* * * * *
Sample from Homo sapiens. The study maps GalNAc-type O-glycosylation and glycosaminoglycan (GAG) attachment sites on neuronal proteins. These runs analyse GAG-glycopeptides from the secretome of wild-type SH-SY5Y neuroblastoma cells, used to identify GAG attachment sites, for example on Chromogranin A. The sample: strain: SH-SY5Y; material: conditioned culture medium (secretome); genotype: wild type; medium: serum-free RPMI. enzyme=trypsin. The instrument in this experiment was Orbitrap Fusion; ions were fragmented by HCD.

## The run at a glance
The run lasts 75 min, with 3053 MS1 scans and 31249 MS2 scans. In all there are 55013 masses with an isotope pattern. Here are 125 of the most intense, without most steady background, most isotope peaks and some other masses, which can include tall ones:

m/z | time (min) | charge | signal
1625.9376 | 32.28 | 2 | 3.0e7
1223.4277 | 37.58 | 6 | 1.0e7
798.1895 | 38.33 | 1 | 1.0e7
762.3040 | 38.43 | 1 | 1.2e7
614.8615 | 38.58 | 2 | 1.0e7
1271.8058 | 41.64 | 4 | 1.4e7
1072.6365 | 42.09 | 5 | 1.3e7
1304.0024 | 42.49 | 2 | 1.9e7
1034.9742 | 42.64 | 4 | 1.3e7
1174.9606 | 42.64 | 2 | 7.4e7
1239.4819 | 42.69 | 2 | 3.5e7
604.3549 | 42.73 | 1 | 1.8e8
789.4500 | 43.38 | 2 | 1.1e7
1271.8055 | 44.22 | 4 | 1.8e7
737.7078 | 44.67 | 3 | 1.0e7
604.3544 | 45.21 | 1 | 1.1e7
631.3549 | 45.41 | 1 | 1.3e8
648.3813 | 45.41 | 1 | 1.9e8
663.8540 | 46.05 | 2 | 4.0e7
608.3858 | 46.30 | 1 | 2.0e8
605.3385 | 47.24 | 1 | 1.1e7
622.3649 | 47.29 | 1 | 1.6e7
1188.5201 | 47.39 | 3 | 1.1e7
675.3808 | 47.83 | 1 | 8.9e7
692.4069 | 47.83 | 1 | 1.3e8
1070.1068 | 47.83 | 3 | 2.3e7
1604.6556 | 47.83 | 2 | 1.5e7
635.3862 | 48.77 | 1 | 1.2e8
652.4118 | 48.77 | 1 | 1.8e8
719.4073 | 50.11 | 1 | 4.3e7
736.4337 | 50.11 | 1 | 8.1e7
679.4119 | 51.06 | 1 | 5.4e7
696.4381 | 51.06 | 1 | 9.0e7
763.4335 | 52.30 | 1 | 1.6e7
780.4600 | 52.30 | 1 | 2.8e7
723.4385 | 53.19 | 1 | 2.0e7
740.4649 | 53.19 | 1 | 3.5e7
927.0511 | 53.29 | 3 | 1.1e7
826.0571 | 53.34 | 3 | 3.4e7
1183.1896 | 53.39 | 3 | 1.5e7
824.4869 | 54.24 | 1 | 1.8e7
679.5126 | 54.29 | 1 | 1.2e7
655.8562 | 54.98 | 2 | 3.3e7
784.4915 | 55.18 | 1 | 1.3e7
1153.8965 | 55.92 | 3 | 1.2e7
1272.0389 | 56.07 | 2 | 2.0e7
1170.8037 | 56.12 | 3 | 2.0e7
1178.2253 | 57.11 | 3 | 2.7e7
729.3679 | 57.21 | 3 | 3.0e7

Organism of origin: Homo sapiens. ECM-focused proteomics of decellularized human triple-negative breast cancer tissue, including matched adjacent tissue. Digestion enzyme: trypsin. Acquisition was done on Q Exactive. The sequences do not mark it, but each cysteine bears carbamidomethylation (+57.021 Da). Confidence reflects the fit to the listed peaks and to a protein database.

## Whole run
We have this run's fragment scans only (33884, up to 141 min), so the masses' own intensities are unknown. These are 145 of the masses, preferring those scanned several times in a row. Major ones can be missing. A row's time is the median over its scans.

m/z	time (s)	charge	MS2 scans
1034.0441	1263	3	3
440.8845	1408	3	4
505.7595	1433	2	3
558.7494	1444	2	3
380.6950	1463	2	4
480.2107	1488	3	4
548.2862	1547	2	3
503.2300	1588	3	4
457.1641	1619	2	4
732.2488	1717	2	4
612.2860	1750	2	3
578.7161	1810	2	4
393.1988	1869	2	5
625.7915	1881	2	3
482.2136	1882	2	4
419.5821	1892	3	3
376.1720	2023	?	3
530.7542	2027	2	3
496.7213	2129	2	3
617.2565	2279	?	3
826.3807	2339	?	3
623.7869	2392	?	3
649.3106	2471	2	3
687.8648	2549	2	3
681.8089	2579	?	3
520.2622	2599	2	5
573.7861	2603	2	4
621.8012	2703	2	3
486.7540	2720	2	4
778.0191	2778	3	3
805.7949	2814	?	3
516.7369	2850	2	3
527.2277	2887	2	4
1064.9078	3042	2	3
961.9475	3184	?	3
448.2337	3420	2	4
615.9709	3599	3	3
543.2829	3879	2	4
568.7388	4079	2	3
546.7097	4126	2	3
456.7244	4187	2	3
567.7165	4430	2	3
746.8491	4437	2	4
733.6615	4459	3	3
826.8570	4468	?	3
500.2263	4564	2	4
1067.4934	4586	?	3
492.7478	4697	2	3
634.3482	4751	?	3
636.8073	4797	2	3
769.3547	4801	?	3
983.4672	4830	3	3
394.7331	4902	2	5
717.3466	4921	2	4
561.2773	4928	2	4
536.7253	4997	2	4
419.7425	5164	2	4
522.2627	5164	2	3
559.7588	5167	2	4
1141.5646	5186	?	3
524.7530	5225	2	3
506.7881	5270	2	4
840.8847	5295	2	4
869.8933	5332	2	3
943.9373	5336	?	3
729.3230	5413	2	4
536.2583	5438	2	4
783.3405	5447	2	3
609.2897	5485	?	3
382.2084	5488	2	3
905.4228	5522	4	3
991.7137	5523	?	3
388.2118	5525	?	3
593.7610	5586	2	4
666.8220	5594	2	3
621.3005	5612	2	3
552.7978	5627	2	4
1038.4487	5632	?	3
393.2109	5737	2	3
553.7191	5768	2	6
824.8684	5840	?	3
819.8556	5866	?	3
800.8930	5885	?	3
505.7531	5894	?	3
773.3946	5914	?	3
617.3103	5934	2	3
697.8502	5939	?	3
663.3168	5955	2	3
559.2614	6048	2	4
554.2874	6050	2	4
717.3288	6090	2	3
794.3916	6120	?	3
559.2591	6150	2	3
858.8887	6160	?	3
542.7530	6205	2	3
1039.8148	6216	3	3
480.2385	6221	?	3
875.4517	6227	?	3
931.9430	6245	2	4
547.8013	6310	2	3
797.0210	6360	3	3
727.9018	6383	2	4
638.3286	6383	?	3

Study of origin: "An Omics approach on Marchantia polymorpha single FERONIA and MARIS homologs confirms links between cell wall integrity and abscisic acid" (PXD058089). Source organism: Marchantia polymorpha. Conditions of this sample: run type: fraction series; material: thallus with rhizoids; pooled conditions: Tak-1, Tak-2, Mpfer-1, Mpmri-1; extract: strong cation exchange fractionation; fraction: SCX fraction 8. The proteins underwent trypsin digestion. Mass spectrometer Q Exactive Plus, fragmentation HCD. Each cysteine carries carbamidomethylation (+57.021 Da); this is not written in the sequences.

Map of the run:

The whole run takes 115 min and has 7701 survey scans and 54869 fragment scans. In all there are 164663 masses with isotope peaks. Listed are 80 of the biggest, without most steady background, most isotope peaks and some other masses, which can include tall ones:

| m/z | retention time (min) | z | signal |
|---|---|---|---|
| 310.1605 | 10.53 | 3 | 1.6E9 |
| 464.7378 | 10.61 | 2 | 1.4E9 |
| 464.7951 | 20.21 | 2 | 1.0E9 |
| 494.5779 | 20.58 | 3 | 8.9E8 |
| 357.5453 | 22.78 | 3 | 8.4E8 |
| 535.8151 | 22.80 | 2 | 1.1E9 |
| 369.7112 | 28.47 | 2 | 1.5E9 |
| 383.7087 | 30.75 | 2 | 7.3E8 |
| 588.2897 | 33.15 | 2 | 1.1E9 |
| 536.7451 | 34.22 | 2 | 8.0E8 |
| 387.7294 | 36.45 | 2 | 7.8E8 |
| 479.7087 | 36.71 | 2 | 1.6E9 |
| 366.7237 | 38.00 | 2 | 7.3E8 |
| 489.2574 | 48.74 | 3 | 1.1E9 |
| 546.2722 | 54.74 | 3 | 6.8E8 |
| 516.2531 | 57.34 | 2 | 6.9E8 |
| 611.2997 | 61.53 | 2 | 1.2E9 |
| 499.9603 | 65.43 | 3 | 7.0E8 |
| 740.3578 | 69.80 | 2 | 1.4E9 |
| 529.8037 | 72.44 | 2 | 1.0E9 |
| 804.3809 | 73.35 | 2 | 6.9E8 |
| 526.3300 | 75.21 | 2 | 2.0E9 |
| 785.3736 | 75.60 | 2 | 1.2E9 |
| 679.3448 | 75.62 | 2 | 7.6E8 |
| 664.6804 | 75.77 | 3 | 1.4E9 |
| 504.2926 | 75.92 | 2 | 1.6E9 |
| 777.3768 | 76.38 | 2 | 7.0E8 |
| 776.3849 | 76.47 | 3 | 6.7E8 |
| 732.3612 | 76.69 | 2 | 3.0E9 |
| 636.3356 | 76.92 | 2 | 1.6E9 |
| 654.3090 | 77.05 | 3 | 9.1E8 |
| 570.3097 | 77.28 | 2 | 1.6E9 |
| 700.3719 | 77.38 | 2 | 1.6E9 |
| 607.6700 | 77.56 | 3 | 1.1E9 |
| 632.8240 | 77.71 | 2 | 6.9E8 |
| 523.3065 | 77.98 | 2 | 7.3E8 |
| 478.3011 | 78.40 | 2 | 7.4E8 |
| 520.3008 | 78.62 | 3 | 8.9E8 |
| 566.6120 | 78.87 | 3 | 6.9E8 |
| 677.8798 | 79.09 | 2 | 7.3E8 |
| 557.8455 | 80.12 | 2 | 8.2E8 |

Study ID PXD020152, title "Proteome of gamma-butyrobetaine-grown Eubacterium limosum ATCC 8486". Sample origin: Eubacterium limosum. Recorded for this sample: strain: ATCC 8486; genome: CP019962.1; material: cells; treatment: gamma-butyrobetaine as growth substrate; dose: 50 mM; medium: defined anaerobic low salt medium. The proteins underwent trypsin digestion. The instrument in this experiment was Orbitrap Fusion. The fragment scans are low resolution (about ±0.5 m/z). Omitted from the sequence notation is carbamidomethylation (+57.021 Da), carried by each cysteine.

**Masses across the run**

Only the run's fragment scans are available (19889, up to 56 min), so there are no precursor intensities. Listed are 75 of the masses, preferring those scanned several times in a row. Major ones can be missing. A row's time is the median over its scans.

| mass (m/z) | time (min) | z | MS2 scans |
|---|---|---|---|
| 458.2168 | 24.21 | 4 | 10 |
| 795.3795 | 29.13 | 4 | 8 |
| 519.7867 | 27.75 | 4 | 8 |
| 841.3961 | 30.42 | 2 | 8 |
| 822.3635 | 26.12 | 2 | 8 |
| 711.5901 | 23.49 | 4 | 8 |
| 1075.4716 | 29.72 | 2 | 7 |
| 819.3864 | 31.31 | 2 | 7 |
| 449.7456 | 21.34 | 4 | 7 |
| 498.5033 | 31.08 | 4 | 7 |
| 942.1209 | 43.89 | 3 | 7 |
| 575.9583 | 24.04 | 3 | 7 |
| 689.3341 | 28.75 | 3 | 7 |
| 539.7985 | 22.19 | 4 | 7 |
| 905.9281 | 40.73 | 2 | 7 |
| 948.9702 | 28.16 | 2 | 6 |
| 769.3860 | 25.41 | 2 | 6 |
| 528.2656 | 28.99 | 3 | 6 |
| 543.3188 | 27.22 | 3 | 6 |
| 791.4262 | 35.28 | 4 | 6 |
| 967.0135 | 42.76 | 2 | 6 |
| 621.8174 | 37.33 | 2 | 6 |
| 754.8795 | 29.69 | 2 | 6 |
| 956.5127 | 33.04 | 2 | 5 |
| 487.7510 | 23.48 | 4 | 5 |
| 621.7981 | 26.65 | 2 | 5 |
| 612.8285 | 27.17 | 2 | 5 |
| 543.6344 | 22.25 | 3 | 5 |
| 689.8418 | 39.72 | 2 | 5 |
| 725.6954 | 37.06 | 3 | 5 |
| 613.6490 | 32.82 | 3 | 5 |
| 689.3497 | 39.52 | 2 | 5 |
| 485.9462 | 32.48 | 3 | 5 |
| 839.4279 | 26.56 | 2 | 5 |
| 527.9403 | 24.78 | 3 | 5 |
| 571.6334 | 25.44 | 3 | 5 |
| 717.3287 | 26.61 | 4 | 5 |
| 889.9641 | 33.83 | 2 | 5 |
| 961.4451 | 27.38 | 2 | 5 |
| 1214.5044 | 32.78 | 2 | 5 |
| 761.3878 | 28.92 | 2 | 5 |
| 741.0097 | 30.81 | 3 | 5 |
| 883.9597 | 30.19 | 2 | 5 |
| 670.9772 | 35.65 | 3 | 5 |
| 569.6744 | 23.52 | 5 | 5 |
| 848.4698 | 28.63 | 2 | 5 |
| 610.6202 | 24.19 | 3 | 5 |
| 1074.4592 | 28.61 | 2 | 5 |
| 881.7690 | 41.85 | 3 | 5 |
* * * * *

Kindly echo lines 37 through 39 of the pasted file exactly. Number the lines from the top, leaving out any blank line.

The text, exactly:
696.4381 | 51.06 | 1 | 9.0e7
763.4335 | 52.30 | 1 | 1.6e7
780.4600 | 52.30 | 1 | 2.8e7